The Kansas House Wednesday killed a map redistricting the Senate that had been passed by the Senate just one day earlier. Legislators voted 72-43 against the map, which was pushed through the Senate floor by a 21-19 vote.
The House’s action was unusual because members of one House have traditionally not interfered in efforts by the other House to draw its own boundaries. Publicly House members criticized the Senate map for diminishing the voice of Hispanics, although speculation was rife that the real motivation appeared to be the ongoing fight between Republican conservatives and moderates for control of the Legislature.
In place of the Senate map, House leaders promoted an alternative based on a map drawn by State Sen. Steve Abrams, a prominent conservative. The Abrams map, which had failed to draw majority support in the Senate, draws boundaries viewed as more favorable to some conservative challengers in various Senate districts. One of those is the Manhattan-based 22nd District, where the map approved by the Senate had excluded conservative Bob Reader. The Abrams map draws the district’s northern boundary in a way that includes Reader.
Rep. Sharon Schwartz, Washington-R, said she was moved to support the House revisions to the Senate map after listening to Rep. Reynaldo Mesa, Garden City-R, argue that the Senate map put Hispanic voters at a disadvantage by eliminating a western Kansas district with a heavy concentration of Hispanics.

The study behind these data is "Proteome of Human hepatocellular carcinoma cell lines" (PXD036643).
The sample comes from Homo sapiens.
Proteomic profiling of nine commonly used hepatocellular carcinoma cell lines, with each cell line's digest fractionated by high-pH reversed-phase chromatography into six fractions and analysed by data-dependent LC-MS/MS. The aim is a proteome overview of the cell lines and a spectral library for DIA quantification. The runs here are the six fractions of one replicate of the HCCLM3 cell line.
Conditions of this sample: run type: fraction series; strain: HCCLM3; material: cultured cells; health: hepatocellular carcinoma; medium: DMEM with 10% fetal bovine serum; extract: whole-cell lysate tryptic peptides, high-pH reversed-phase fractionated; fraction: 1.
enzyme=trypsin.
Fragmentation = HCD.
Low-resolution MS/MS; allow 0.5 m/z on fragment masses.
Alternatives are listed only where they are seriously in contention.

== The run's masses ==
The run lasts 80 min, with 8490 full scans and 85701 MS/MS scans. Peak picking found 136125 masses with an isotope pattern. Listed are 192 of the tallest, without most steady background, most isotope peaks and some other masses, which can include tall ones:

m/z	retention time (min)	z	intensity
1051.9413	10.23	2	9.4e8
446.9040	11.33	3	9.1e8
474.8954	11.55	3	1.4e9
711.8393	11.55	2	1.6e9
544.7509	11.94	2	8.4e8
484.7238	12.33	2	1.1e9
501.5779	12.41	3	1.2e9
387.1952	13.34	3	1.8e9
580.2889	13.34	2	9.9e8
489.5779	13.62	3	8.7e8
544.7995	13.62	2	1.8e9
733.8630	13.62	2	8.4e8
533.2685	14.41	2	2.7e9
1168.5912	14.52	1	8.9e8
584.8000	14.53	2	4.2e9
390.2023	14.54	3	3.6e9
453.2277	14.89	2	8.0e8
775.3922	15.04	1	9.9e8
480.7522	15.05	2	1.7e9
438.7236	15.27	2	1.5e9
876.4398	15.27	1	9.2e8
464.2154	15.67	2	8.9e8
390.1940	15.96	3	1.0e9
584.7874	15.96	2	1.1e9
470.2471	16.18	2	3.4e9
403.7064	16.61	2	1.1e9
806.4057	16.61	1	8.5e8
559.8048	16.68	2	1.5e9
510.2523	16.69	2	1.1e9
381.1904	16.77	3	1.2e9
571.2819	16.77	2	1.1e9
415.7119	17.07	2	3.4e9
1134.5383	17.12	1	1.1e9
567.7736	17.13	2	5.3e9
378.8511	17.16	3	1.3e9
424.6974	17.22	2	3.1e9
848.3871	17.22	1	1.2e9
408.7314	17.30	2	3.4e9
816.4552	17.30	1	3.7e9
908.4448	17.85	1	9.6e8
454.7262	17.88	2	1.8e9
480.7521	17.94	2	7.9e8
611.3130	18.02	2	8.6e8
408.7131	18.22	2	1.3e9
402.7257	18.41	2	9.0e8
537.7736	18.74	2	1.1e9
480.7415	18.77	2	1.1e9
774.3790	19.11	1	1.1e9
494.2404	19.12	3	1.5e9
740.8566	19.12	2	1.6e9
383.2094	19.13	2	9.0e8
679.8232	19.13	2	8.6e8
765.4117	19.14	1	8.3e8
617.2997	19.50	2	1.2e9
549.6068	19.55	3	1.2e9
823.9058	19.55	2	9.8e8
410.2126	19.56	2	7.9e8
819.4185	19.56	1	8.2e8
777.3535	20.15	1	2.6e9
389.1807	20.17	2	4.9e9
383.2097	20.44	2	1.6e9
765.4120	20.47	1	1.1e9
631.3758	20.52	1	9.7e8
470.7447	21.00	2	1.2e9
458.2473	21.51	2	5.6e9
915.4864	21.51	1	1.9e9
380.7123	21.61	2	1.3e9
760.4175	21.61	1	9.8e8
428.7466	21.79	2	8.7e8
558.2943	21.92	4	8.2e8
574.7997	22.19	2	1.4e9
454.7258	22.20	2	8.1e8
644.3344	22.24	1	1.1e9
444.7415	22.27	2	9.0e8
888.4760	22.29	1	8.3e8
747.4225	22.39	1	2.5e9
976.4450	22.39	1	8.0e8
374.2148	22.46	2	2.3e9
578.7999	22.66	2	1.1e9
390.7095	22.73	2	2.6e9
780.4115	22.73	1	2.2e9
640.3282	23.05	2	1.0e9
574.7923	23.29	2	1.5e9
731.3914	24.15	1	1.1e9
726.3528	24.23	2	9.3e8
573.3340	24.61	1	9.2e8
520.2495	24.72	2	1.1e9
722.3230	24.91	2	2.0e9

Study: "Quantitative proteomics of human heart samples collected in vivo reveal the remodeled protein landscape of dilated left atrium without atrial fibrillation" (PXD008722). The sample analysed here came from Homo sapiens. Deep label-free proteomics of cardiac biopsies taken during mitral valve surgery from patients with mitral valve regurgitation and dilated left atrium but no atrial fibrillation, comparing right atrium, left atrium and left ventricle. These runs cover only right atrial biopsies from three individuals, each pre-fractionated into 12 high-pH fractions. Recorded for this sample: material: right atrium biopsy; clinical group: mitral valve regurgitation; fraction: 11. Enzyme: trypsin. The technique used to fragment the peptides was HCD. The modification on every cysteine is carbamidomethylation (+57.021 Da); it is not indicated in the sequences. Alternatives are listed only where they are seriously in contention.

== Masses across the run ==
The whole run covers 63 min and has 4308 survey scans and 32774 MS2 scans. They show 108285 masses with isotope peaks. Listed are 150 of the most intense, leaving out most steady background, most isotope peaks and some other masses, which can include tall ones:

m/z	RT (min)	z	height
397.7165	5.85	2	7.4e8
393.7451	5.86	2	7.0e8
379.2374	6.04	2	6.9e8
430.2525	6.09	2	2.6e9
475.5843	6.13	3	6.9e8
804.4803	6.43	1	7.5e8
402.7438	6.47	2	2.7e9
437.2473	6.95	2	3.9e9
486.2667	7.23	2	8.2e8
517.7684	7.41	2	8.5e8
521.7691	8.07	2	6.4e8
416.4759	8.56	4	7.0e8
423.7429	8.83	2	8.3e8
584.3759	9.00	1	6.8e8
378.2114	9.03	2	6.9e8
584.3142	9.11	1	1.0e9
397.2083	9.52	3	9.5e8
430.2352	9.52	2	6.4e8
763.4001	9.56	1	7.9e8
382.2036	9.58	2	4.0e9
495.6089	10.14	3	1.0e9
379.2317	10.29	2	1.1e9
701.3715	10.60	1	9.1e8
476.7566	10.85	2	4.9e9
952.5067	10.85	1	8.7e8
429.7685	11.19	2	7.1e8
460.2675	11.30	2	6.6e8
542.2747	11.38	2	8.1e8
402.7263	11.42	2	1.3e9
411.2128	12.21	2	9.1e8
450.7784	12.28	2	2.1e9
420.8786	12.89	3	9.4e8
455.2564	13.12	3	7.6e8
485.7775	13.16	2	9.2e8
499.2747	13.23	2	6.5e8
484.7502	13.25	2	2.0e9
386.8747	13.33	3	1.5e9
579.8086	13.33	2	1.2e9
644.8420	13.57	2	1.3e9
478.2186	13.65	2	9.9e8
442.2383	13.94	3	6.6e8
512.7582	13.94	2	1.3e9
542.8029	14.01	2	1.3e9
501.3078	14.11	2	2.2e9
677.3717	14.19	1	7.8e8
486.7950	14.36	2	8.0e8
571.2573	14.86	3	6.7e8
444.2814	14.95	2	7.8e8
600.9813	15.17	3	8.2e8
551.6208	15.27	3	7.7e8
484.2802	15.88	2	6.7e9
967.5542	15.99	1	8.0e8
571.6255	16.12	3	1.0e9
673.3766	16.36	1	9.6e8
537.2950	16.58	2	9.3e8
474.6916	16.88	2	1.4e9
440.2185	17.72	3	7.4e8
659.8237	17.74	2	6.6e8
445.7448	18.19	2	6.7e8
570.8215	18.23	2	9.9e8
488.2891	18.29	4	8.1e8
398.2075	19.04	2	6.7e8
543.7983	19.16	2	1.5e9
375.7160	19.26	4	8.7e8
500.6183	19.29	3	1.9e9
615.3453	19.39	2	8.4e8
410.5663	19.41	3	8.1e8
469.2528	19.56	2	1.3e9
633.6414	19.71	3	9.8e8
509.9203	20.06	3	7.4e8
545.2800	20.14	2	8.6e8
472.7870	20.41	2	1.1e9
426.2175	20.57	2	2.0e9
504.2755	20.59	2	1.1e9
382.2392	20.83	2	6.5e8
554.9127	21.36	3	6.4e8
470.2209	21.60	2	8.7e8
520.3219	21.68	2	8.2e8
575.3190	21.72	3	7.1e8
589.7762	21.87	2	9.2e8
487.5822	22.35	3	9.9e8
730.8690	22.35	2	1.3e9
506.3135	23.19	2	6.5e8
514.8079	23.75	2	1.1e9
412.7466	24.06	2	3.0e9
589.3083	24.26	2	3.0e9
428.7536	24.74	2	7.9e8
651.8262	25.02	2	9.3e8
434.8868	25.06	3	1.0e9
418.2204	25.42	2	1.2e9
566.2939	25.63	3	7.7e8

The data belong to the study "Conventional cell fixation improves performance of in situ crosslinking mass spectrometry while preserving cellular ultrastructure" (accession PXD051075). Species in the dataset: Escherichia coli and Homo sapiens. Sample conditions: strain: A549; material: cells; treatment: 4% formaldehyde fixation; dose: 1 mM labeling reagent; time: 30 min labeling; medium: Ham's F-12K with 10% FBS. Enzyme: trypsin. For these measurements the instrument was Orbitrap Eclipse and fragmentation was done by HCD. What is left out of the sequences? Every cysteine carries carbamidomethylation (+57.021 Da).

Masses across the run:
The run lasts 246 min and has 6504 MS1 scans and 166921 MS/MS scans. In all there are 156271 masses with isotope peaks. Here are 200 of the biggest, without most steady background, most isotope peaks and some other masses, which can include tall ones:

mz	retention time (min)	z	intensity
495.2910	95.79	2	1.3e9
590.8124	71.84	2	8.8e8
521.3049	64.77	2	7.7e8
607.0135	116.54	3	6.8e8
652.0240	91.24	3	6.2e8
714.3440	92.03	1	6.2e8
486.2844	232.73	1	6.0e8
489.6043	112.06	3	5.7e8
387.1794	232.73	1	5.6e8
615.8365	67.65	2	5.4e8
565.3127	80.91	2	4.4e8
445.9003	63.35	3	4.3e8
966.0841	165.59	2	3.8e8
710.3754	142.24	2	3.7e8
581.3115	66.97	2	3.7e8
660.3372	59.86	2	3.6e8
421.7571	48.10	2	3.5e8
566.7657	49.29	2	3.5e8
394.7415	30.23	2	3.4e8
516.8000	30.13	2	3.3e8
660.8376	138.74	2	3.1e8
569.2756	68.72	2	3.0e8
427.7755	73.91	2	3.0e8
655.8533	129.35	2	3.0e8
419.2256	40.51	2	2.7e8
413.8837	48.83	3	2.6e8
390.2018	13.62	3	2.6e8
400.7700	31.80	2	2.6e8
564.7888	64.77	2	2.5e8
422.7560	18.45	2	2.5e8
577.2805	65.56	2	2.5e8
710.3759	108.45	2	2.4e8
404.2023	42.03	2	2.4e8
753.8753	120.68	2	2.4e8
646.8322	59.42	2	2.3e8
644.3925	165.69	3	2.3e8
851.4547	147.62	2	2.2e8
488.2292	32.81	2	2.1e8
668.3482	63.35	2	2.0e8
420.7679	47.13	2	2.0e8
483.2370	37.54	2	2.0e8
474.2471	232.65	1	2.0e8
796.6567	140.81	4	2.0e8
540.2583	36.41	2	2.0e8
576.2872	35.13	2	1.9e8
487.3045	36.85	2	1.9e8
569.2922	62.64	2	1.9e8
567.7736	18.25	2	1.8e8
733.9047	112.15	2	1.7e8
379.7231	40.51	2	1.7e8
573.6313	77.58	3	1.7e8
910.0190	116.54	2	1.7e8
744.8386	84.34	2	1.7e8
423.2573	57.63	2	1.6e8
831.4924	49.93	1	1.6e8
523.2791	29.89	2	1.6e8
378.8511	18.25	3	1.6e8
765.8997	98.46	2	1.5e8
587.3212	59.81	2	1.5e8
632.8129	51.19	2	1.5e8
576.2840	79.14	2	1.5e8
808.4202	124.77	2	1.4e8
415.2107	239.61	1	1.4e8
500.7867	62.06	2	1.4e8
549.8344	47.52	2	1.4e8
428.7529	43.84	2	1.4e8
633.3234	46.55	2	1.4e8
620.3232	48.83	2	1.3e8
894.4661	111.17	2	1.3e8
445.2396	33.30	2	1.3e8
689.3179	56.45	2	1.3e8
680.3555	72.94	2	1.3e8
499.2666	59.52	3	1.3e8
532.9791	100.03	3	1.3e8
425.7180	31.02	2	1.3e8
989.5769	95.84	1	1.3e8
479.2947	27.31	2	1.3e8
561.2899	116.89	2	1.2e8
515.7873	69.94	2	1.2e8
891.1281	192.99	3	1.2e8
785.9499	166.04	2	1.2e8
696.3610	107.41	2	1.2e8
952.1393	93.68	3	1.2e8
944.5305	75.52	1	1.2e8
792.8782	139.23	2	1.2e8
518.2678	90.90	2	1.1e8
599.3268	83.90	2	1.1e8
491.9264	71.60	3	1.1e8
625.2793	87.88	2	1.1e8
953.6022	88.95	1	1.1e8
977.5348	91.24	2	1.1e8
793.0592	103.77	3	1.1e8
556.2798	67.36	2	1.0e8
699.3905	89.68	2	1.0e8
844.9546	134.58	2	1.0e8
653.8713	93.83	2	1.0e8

“It was one of the strongest Hispanic districts in the state,” she said. Collapsing that district made it “very small for someone to speak for the Hispanic population.”
Schwartz, who sits on the House redistricting committee, said breaking the tradition of one House not meddling in the other House’s decisions regarding its own map “doesn’t bother me.”
The Washington-based representative said some lawmakers are drawing maps based on potential races.
“Just move on and take on the challenger,” she said. “There needs to be some certainty so people can begin thinking about running.
As of now, the House Redistricting Committee is tentatively scheduled to meet Friday. That committee will choose elements from Abrams’ latest map to guide their proposed map.
“It does not collapse any Senate districts or pit any incumbents against each other,” Schwartz said about Abrams’ map.
The map could be a blessing for a Manhattan-based candidate.
Reader said Wednesday it did not matter whether his house was in the district.
“We are in it to win it,” Reader said.